Development is important for any young athletes who want to excel in a sport, and MacArthur baseball coach Rodney DeLong fully understands that notion.
Under the guidance of DeLong, around 40 young boys, with ages ranging from 7-14, got the opportunity to improve upon their skills at the Summer Development Camp at the Mac baseball field.
DeLong also hosts a twopart camp for high schoolers. The first session transpired from June 4-19, and the second session is scheduled for July 9-19.
“I’ve always trained young kids,” DeLong said. “The younger I can get a kid and work on his development, the better that kid will become. Developing kids is my passion. If I can give them something now, you might see one of these kids on TV in 15-20 years from now playing professionally. The little things they learn now will go a long way in their development.”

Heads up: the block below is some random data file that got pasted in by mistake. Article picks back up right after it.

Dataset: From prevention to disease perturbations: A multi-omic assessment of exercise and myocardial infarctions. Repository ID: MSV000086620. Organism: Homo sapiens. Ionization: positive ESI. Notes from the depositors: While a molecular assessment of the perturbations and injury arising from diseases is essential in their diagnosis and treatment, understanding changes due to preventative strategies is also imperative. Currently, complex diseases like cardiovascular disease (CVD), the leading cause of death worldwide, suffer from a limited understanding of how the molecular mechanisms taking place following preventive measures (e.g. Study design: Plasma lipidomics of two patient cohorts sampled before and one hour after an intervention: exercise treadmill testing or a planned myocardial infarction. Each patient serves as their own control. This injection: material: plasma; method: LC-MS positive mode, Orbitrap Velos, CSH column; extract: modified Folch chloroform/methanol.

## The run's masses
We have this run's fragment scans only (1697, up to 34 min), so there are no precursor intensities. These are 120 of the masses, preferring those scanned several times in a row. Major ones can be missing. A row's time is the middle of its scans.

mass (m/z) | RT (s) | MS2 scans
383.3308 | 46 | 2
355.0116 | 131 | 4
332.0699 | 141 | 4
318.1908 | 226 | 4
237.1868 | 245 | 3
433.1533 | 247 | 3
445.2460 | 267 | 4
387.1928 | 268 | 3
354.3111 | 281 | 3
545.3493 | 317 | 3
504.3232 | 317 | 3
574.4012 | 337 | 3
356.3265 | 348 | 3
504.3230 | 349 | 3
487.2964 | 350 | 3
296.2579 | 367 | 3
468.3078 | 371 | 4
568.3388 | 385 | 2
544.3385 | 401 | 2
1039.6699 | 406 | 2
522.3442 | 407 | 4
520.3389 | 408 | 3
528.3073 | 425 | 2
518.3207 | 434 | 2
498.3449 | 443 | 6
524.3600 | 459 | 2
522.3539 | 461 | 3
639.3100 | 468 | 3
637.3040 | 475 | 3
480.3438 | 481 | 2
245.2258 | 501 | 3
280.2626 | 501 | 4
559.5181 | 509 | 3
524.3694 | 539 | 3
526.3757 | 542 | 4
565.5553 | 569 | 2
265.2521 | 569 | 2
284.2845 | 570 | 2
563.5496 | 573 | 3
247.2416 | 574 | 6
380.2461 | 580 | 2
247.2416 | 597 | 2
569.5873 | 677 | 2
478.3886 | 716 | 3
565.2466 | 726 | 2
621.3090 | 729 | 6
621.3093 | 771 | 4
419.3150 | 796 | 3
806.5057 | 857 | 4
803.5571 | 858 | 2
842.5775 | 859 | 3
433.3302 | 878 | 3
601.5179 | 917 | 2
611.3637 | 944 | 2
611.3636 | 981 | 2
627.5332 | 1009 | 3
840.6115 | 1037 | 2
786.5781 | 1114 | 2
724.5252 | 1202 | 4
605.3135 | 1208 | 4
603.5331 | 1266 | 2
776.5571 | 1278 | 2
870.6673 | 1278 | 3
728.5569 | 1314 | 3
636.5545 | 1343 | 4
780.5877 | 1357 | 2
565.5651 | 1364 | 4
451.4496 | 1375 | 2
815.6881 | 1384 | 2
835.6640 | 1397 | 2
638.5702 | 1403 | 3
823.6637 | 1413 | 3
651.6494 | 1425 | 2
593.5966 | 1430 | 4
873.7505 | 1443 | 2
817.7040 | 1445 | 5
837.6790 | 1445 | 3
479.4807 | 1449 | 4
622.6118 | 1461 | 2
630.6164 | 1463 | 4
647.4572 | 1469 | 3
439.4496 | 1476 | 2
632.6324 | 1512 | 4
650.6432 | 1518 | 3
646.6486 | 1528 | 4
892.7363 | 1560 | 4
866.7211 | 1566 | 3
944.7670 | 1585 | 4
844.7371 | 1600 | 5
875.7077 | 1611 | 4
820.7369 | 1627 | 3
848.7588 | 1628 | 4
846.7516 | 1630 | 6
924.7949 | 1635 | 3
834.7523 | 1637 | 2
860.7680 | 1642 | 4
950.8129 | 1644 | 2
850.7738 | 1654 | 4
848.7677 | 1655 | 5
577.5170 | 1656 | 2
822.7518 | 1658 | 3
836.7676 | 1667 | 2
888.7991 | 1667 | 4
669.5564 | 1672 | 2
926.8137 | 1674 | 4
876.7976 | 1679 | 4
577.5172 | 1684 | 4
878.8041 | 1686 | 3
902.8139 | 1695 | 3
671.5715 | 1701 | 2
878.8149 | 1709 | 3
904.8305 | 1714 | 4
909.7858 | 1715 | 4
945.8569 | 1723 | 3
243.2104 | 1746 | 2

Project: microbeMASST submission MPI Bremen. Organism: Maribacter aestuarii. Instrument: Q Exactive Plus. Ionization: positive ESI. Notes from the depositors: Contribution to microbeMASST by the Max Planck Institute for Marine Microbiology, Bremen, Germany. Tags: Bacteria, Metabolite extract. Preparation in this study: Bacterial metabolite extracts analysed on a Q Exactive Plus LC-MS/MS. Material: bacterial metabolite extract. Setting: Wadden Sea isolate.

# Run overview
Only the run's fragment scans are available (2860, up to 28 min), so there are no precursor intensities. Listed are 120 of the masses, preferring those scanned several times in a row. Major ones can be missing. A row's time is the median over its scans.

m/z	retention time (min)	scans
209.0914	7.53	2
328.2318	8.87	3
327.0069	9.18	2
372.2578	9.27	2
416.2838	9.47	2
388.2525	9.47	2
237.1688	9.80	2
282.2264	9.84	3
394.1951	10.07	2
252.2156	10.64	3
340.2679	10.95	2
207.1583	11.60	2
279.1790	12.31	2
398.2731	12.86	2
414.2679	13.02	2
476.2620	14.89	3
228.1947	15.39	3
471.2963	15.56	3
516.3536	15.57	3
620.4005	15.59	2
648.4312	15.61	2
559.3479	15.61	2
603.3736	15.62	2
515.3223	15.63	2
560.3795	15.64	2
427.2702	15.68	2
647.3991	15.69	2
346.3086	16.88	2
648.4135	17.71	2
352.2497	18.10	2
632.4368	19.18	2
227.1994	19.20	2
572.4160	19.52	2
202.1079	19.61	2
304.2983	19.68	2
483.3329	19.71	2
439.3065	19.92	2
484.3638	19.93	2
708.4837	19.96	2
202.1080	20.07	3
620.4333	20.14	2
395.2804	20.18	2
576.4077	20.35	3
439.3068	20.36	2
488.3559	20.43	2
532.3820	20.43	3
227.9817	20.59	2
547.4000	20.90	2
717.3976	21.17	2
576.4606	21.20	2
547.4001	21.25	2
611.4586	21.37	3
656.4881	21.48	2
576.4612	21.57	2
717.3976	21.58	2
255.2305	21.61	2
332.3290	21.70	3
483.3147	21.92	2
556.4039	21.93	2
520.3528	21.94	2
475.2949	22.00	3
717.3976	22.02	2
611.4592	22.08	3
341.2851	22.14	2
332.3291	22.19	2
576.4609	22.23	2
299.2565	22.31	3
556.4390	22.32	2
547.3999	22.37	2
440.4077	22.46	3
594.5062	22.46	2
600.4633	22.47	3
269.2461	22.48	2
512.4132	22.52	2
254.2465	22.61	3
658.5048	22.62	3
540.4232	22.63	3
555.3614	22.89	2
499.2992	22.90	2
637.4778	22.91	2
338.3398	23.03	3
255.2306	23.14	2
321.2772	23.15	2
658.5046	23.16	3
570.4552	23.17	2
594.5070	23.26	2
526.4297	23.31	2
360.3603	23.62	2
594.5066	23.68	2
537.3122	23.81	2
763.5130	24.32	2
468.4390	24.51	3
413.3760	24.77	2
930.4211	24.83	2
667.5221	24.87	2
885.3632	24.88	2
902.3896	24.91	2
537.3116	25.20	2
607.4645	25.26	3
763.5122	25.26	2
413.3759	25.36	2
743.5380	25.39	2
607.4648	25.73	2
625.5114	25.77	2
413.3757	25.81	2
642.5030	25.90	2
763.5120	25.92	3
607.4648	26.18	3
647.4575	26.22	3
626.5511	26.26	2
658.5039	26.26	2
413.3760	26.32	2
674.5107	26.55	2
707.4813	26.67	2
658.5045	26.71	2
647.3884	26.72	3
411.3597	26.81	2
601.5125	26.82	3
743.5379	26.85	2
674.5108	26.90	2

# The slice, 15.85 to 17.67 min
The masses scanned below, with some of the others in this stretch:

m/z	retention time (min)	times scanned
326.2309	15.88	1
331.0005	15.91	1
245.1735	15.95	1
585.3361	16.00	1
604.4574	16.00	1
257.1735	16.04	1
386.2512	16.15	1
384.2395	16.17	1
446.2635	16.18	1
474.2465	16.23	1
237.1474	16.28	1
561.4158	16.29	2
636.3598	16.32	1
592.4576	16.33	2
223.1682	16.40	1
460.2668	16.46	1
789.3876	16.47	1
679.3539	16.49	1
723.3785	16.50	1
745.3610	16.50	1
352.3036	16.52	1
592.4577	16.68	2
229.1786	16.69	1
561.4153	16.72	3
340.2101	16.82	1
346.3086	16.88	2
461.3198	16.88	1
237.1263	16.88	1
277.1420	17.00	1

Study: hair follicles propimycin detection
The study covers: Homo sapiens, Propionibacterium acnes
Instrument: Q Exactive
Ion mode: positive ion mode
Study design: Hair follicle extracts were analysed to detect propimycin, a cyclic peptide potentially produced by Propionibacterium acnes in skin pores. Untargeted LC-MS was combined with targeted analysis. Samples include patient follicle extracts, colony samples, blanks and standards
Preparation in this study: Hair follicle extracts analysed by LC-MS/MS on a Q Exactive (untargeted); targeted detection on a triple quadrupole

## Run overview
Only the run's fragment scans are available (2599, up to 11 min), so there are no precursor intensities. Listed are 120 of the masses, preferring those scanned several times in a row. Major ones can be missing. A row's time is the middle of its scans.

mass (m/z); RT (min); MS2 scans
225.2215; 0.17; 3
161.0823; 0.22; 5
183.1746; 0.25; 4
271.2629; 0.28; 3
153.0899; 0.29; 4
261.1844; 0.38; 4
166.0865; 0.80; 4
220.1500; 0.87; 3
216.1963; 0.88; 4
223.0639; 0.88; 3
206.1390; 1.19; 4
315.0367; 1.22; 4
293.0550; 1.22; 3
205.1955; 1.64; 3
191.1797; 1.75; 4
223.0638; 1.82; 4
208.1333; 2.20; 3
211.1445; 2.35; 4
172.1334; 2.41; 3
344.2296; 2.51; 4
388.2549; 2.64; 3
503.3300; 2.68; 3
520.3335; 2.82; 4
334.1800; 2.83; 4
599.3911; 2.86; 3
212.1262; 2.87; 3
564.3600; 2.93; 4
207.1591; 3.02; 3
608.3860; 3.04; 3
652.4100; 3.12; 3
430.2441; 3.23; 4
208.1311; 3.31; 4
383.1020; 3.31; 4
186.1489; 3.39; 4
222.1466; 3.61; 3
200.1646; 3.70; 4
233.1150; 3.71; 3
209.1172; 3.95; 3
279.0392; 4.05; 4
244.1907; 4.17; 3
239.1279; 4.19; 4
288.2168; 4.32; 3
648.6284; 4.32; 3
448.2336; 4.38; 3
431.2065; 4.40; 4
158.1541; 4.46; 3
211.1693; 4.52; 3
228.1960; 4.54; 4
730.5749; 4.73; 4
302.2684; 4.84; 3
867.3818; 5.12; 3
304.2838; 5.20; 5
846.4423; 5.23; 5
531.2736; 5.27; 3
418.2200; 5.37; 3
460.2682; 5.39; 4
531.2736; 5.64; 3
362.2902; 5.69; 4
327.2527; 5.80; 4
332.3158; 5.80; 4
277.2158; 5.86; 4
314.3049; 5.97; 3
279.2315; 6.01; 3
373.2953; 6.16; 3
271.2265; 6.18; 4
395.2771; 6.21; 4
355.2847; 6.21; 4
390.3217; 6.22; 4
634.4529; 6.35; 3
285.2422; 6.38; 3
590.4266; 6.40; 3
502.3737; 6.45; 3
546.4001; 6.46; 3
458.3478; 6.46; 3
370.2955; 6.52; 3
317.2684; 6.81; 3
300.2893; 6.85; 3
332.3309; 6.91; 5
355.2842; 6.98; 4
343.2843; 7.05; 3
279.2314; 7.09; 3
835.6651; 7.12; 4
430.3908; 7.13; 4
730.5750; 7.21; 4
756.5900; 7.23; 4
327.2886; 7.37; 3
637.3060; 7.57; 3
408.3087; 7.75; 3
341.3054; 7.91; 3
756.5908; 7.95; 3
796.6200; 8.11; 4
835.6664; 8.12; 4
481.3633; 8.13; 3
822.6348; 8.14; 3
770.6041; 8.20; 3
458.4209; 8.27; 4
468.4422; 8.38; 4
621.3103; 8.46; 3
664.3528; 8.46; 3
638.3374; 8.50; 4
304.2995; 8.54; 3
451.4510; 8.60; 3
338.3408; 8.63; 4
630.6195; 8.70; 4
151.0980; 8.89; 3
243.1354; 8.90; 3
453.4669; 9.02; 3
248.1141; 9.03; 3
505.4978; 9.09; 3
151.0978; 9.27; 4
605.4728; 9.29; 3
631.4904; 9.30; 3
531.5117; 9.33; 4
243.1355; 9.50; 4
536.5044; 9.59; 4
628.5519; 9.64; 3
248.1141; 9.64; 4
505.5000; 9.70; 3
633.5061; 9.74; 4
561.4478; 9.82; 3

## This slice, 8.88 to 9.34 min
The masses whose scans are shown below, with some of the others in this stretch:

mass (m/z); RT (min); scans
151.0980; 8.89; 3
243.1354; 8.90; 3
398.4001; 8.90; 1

The two-week camp, which began on June 18 and concludes June 28, provided fundamental training in throwing, hitting and fielding.
These fundamental drills were run during the first half of each day, with the second half focusing on increasing running speeds, flexibility and overall fitness through core training and footwork.
DeLong said the exercises are designed to make the body stronger, faster and more explosive. In return, he said he believes the children will experience improved batting skills, as well as increased arm strength.
“They’re doing exercises and core stuff that they’ve never seen before,” DeLong said. “Kids nowadays don’t do that stuff. Not only does it get them into training their bodies, but it also teaches them how to train their bodies, so when the camp is finished, they can continue doing those exercises, and it’s going to make them better athletes.
“The difference between high and low-level athletes is usually their athleticism. If they can run and they can throw and move their bodies, they have a chance to play at high levels.”